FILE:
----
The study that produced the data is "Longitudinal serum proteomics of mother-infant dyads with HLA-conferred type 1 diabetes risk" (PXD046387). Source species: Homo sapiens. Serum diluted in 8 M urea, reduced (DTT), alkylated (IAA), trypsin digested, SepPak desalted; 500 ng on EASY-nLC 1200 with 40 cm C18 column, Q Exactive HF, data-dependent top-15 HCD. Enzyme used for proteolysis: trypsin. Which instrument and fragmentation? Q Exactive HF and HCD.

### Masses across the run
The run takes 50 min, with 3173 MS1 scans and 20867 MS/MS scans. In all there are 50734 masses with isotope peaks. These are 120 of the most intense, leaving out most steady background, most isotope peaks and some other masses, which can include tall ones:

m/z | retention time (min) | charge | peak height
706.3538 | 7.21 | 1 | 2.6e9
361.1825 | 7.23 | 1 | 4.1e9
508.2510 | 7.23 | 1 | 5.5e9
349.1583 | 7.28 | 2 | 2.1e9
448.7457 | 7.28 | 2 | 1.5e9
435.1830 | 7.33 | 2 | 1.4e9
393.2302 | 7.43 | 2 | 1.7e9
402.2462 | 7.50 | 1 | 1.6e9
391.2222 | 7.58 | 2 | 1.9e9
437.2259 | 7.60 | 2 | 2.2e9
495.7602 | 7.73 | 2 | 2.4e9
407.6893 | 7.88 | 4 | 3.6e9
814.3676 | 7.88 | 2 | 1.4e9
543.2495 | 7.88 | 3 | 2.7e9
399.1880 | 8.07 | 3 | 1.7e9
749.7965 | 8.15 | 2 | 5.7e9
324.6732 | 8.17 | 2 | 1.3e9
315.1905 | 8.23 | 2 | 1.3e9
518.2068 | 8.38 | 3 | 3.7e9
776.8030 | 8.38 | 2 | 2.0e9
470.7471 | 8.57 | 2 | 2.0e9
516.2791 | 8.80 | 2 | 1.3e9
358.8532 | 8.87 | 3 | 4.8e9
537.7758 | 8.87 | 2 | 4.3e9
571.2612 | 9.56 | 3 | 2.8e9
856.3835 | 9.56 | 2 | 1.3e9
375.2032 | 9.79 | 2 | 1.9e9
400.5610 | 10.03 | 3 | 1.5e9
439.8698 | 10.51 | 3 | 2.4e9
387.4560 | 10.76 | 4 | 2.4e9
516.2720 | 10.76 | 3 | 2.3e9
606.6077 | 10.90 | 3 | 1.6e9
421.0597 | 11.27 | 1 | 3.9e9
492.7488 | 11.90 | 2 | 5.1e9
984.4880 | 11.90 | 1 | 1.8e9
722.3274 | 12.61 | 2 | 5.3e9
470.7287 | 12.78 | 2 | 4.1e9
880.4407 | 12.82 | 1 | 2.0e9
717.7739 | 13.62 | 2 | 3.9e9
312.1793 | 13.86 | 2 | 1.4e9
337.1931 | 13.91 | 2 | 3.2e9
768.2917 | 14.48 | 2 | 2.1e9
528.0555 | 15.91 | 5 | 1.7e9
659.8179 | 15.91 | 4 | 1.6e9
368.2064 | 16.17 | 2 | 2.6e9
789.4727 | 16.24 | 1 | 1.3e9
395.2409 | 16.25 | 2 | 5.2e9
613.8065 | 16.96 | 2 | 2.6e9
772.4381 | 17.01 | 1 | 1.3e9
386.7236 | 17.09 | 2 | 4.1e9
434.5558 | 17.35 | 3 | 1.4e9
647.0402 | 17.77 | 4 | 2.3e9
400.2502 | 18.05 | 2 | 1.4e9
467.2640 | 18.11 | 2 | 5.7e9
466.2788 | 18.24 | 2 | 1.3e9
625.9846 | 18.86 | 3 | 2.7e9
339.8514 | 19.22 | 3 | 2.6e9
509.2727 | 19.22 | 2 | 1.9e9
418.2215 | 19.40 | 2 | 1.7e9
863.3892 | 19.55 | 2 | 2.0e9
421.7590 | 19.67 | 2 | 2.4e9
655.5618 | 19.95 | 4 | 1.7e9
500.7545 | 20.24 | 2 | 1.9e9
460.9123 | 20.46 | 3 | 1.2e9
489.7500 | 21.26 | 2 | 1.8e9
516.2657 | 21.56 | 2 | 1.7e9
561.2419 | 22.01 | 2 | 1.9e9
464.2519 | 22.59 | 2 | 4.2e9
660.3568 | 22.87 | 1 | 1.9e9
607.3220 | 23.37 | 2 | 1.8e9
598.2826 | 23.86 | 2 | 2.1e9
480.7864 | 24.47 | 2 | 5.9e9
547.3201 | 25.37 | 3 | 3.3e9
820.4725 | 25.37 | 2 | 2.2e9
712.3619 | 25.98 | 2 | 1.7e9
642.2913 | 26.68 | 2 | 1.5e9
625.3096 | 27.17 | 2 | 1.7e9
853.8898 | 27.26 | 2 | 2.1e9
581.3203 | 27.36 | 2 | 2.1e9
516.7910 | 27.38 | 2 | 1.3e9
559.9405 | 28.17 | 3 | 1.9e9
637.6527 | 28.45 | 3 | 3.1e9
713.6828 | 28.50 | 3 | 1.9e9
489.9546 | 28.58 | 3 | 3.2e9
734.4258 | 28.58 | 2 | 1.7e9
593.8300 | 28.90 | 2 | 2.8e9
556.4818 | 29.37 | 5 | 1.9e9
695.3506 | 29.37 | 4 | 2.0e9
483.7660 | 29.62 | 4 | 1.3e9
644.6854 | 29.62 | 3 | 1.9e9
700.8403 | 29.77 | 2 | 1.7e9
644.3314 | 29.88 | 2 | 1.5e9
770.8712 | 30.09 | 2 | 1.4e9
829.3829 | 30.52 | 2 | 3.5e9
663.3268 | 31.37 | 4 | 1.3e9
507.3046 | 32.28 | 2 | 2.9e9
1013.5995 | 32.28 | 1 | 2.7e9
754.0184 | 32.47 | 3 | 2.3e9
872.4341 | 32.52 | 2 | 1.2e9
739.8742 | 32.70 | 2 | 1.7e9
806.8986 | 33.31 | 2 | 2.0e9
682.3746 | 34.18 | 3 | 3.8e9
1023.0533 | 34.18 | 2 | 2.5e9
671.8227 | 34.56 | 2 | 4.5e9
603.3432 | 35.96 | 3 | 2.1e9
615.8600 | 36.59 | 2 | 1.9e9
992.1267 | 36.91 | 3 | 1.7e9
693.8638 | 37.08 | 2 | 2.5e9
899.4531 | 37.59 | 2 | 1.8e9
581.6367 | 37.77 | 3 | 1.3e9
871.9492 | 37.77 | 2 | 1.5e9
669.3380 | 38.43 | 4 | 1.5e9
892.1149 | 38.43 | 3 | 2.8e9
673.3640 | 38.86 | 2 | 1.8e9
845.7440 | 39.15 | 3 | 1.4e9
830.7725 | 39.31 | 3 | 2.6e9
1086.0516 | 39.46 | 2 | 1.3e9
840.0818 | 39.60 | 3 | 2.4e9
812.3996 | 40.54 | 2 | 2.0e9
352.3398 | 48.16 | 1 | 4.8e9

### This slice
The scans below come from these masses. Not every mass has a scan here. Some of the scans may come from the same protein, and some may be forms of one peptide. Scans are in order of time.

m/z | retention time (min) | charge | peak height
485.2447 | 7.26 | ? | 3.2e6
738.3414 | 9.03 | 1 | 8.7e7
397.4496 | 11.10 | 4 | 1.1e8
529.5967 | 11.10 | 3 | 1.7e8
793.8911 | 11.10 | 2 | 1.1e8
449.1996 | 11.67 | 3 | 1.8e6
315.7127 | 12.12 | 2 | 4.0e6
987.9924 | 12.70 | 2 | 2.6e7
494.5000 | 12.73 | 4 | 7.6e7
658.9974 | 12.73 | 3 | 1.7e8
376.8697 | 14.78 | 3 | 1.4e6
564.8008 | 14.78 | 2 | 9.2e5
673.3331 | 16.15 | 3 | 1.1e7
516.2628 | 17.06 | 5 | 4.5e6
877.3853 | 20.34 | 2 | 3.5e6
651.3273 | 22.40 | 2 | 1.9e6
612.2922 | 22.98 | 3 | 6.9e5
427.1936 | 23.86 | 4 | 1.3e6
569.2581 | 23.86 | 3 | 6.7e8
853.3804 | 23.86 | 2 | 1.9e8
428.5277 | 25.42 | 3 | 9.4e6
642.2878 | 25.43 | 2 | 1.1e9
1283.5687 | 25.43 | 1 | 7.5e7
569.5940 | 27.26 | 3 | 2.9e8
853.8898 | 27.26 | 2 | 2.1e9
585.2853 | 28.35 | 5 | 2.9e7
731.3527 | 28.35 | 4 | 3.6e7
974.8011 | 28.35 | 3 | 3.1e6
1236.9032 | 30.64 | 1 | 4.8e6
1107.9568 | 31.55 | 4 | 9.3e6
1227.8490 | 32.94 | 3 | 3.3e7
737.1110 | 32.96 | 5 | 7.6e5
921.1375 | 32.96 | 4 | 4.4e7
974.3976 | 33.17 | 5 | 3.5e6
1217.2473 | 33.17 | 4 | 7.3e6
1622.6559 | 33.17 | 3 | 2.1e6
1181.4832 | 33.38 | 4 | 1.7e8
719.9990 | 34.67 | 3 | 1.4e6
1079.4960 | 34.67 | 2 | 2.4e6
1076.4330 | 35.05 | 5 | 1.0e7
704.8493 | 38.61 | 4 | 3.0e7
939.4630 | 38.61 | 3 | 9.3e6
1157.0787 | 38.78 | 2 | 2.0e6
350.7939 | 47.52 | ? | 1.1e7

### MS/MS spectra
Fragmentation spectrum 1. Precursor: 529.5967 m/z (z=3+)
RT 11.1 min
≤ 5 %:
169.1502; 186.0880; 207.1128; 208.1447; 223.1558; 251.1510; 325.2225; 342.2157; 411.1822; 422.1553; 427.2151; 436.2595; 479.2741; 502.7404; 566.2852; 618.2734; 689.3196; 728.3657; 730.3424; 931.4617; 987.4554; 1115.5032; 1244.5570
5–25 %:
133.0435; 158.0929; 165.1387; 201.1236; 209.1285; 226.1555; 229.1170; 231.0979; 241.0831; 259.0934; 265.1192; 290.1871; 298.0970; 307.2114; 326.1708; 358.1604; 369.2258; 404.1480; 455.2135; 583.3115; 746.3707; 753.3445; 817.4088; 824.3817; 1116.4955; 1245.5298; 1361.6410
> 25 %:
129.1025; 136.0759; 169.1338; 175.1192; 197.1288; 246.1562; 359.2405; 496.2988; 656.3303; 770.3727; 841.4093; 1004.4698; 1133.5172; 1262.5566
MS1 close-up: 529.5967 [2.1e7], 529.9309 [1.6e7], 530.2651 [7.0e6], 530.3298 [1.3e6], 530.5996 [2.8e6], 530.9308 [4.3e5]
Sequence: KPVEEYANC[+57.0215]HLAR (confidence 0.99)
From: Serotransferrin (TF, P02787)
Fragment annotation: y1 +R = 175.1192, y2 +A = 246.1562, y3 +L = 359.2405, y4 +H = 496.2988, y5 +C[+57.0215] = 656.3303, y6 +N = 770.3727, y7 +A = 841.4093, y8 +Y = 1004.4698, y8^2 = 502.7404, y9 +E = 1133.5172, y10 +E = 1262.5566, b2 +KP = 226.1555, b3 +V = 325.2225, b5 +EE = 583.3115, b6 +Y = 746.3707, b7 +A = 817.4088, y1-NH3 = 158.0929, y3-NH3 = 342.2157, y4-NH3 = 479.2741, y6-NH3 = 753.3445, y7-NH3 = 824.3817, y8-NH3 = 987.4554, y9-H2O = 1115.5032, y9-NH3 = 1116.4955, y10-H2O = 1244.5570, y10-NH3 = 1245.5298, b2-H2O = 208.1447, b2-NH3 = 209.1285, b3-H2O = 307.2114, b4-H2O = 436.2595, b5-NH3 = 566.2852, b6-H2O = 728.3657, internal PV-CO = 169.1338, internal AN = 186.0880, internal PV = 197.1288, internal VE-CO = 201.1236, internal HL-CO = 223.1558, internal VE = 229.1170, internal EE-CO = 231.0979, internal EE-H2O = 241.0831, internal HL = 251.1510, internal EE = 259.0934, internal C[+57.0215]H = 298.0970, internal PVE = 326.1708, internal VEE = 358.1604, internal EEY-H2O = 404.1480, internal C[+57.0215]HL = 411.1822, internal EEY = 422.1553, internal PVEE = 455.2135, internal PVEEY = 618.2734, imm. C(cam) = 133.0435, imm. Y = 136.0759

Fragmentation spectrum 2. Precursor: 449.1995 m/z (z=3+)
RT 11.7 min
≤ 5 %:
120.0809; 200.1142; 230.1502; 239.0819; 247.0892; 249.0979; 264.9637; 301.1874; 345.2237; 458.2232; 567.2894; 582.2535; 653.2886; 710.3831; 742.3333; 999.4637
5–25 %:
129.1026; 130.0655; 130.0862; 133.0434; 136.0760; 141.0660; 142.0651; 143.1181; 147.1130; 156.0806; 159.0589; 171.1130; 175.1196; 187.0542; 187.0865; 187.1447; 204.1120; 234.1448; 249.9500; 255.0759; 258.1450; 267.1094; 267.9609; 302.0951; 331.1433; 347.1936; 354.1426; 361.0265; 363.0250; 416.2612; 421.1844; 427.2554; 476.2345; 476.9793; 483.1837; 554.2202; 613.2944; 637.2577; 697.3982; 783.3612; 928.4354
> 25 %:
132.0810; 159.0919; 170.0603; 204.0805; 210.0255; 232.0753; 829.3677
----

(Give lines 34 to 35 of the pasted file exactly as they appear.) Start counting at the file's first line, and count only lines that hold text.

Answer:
387.4560 | 10.76 | 4 | 2.4e9
516.2720 | 10.76 | 3 | 2.3e9